QSFP28 vs QSFP56, tell you what are the differences
What is 100g QSFP28 ?
QSFP28, part of the QSFP form factor, employs 4 channels (25Gbps each) to achieve data transfer speeds up to 100Gbps. This compact, high-density form factor presents a low-power consumption 100 Gigabit Ethernet connectivity solution for data centers and high-speed applications. With the ongoing advancements in higher bandwidth and speed networks, the demand for QSFP28 optical transceivers has steadily increased in recent years.
|Max Power Consumption
|100G QSFP28 100GBASE-SR4
|100G QSFP28 100GBASE-LR4
|100G QSFP28 100GBASE-CWDM4
|100G QSFP28 100GBASE-PSM4
|100G QSFP28 100GBASE-ER4
|100G QSFP28 100GBASE-ZR4
In addition to QSFP28 transceivers, the 100G QSFP28 DAC cable is widely applied for rack-in connection, such as QSFP28 to QSFP28 DAC cable and QSFP28 to 4x SFP28 DAC cable. Typically employed to link two QSFP28 ports within a rack or cabinet, these cables offer a maximum distance of 10 meters.
What is QSFP56?
QSFP56 represents a recent form factor in data communications, crafted to accommodate data rates of up to 200Gbps. Aligned with the QSFP56 Multi-Source Agreement (MSA), this transceiver serves as an enhanced iteration of the QSFP28. While retaining the same physical specifications as its predecessor, the major improvement lies in the modulation technology. QSFP56 adopts PAM-4, replacing the NRZ used in the 100G QSFP28. Unlike NRZ, which requires 8x25Gbps for 200Gbps, PAM4 only necessitates 4x50Gbps, reducing optical fiber costs and minimizing link loss.
|200G QSFP56 SR4
|200G QSFP56 FR4
|1271, 1291, 1311, 1331nm
|200G QSFP56 LR4
|1295, 1300, 1304, 1309nm
Comparison of QSFP28 vs QSFP56
Differences Quick View
The following table concludes the main differences of QSFP28 and QSFP56.
|Per Channel Data Rate
|Max Power Consumption
Point 1: Data Rate and Channel Count
The primary distinction lies in the data rate. QSFP-DD, signifying double density, doubles its channel count from the 4-channel setup of QSFP28 and QSFP56 to 8 channels. Consequently, QSFP-DD achieves a maximum data rate of 400G (8x 50Gb/s) using PAM4 modulation, and it also supports 200G (8x 25Gb/s) with NRZ modulation. In contrast, with 4 channels modulated using NRZ at 50Gbps/25Gbps per channel, QSFP56 supports 200Gbps, while QSFP28 supports 100Gbps.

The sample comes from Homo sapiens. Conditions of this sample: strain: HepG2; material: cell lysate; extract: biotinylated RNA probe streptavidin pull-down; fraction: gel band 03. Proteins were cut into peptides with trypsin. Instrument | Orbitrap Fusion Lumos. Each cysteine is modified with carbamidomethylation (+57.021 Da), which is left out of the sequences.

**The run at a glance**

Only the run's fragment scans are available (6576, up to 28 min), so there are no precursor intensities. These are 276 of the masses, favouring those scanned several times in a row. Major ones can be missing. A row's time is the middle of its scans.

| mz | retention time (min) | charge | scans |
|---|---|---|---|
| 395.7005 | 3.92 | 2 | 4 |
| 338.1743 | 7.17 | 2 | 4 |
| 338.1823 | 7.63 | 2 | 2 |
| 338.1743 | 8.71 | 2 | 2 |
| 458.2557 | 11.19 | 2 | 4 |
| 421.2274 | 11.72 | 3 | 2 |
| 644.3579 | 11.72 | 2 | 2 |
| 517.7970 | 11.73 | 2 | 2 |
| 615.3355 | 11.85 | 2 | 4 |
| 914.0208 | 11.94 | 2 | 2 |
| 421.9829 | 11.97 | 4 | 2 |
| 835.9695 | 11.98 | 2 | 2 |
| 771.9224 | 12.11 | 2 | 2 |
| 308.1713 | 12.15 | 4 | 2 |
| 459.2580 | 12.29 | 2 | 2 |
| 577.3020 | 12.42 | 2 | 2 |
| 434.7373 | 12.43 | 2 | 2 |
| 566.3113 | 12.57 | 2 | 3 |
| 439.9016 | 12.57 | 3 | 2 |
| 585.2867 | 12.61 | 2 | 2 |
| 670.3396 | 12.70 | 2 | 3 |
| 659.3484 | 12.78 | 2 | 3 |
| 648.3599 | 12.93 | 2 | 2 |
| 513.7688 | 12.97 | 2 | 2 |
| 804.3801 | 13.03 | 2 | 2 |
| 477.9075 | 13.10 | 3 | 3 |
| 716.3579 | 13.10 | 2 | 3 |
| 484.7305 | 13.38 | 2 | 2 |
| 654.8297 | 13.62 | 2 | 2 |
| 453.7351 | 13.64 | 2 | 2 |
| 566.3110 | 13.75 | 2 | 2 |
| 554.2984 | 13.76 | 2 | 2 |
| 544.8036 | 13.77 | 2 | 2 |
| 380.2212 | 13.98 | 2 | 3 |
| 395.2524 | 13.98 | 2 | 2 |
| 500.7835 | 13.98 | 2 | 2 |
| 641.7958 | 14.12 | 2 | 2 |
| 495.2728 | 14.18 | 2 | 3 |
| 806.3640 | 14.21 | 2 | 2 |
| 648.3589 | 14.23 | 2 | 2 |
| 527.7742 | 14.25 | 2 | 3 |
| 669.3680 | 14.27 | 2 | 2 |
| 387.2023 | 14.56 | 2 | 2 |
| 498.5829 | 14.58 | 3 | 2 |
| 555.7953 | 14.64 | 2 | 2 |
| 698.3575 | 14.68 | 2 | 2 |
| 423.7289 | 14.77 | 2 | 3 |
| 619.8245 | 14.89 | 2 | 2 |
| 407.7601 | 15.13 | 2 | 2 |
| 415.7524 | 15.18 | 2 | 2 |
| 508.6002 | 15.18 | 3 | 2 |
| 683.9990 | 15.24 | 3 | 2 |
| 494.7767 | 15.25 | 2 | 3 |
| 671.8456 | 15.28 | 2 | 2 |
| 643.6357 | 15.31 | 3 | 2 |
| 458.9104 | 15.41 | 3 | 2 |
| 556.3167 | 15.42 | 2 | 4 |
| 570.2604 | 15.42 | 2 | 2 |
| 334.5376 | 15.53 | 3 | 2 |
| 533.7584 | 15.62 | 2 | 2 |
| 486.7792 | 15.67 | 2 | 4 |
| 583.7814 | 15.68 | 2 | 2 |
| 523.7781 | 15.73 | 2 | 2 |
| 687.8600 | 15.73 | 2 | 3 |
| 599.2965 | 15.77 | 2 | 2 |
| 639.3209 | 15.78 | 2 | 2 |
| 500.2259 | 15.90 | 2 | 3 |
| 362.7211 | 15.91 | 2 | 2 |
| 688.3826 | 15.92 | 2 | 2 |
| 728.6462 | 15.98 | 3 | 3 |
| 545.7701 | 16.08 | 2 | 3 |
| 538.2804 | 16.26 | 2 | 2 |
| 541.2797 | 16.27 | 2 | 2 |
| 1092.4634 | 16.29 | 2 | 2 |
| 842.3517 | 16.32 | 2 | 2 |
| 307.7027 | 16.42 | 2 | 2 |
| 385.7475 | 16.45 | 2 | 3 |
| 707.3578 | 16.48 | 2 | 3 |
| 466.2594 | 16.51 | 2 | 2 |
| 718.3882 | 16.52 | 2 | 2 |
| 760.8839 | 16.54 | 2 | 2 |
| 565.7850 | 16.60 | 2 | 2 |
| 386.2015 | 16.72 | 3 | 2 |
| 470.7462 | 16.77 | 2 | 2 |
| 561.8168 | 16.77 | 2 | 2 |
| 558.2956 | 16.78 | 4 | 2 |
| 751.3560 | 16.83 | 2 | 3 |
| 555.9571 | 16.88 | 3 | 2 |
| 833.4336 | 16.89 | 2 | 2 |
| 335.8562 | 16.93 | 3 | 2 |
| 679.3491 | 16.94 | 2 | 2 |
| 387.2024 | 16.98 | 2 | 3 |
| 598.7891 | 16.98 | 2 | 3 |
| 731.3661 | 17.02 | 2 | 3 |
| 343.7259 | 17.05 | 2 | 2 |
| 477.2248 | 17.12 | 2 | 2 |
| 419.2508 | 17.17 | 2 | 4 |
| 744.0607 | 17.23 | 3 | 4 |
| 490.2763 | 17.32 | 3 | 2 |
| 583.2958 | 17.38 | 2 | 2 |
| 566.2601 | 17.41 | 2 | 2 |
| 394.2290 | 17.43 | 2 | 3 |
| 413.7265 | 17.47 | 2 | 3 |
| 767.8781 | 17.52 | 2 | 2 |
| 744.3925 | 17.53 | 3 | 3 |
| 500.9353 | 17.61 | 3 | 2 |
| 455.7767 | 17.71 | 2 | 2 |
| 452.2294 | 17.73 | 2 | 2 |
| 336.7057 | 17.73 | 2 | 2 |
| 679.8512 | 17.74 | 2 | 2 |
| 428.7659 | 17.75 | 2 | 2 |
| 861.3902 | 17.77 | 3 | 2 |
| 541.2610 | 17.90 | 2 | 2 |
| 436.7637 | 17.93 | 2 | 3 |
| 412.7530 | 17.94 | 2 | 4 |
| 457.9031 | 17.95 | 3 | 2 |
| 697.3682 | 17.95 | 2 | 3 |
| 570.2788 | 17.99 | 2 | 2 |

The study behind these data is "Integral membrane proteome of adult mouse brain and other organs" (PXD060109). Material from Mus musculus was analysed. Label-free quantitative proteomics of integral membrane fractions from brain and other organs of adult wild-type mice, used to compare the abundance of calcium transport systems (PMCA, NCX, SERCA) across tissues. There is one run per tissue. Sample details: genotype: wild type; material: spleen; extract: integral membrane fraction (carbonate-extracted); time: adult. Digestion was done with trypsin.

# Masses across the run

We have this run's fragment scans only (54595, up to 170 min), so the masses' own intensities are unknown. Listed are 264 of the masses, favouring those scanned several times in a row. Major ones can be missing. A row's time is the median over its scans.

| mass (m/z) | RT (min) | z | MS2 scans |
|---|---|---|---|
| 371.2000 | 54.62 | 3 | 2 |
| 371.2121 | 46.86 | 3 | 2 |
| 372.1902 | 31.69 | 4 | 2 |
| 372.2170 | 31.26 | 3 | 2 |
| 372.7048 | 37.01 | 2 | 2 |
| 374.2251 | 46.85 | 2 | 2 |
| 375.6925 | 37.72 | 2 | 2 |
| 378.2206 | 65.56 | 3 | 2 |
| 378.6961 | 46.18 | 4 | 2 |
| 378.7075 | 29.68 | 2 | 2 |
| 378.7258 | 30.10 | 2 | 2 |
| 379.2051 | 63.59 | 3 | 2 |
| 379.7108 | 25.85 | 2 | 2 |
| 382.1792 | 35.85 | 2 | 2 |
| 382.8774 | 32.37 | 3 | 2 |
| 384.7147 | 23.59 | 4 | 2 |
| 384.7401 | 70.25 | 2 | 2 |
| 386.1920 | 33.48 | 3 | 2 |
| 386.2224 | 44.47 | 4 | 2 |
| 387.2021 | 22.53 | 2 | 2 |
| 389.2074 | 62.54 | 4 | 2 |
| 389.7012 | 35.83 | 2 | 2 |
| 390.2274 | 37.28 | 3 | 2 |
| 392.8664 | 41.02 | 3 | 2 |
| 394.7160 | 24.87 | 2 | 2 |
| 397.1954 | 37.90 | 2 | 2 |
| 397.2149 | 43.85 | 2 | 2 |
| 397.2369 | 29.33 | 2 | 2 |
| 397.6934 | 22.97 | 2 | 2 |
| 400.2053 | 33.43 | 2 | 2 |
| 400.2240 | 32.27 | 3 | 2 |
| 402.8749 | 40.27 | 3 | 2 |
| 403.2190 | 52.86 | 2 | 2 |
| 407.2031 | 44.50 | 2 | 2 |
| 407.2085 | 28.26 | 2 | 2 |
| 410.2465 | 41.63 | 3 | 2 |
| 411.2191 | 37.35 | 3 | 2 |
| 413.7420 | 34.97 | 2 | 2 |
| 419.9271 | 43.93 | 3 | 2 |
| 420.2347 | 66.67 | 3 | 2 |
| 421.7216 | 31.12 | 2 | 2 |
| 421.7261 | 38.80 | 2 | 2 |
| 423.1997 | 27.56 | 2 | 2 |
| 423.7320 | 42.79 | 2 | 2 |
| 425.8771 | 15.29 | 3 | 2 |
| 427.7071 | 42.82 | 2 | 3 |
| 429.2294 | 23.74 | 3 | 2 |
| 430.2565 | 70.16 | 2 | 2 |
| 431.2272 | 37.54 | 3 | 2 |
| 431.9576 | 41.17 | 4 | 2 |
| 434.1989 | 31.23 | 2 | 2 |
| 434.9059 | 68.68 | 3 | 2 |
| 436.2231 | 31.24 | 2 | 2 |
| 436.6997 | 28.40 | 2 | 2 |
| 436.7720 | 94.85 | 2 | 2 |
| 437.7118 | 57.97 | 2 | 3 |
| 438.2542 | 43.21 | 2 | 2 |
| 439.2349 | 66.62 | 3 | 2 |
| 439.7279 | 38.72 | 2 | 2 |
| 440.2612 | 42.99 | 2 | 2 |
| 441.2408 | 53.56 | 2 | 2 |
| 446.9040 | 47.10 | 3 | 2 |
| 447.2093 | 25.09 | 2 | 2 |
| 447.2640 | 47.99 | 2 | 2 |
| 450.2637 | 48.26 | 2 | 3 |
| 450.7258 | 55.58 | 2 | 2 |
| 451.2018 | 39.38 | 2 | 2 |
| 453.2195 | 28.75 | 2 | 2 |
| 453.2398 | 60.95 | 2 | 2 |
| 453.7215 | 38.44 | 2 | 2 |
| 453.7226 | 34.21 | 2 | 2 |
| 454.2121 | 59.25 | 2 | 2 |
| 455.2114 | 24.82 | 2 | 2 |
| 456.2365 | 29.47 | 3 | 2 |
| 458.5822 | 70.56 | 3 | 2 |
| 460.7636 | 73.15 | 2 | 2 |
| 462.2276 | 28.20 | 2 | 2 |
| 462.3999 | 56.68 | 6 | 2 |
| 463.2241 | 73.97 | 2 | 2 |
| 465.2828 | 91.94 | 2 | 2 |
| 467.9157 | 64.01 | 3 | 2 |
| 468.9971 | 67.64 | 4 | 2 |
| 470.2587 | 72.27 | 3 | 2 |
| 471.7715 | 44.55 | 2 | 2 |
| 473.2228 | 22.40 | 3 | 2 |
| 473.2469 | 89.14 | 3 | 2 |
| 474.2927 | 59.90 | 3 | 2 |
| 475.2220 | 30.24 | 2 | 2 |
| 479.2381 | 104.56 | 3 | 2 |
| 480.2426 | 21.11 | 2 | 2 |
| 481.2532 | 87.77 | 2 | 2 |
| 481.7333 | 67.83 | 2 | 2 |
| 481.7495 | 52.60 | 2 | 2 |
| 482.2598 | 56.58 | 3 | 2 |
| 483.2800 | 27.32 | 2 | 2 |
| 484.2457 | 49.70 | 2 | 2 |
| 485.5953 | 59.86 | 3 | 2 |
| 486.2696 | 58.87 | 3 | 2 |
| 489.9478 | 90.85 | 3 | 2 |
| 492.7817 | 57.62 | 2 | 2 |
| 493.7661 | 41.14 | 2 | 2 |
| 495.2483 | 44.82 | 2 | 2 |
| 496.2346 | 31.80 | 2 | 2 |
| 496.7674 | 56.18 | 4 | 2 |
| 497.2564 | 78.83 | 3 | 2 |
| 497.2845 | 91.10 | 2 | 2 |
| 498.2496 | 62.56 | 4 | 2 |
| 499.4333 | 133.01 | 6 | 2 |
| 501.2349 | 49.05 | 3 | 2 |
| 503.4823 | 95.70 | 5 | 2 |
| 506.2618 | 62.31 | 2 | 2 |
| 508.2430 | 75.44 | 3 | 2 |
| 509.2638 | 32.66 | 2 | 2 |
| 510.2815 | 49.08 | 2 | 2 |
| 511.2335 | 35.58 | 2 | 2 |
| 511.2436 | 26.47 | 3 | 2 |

Point 2: NRZ vs PAM4 Modulation Types
As mentioned above, QSFP28 use NRZ modulation technology while QSFP56 use PAM4 technology. NRZ (Non-Return-to-Zero) serves as the primary modulation technology in non-coherent optical communications. However, as data rates, such as 200G or 400G, increase, NRZ encounters challenges related to dispersion, bandwidth, and costs. NRZ emerged within the context of single-channel rates, specifically at 1G/10G/25G. The 4-channel 25G transmission approach employed by QSFP28 represents the pinnacle achievement within the NRZ modulation method.
Beyond a baud rate of 25G, dispersion significantly impacts medium and long-distance transmission. Technical bottlenecks arise when the electrical-optical conversion bandwidth exceeds 50 Gbit/s. In terms of cost, PAM4's baud rate is only half that of NRZ under the same bit rate, substantially reducing optical device bandwidth requirements and overall costs. Consequently, PAM4 modulation technology has become an inevitable developmental direction.
Advantages of PAM4
Firstly, due to the PAM4 signal having two additional voltage levels for signal transmission compared to traditional NRZ signals, within the same symbol period, the bit rate of PAM4 signals is twice that of NRZ signals. Consequently, owing to PAM4's higher transmission efficiency, at the same code rate, the baud rate of PAM4 signals is only half that of NRZ signals, significantly reducing signal losses in the transmission channel. Therefore, in terms of improving signal transmission efficiency and reducing signal transmission losses, PAM4 possesses a stronger advantage in signal transmission.
PAM4 does not entirely surpass NRZ
Shorter transmission distances: Because PAM4 signals are more susceptible to external interference, longer transmission distances result in higher error rates. Therefore, for distances exceeding 5km, amplifiers and FEC (Forward Error Correction) are needed to ensure signal stability and correctness.
Greater heat: In comparison to traditional NRZ signals, PAM4 signals require more auxiliary equipment for stability and correctness in long-distance transmission. This results in additional power consumption, leading to increased heat generation at both ends of the link. If you are operating data centers, you have to understand higher heat imply the need for stronger cooling systems and increased power consumption, leading to additional costs. This is an issue that must be consider.
QSFP28, QSFP-DD, and QSFP56 are iterations of the QSFP form factor, sharing similarities but differing in various aspects, including data rates, channel counts, modulation types, etc. In the coming years, the prices of 200G optical modules and 400G optical modules are expected to further decline. Currently, the sales volume of 200G/400G switches is not high yet, but, just as the evolution from 40G to 100G, the era of 200G is also approaching rapidly.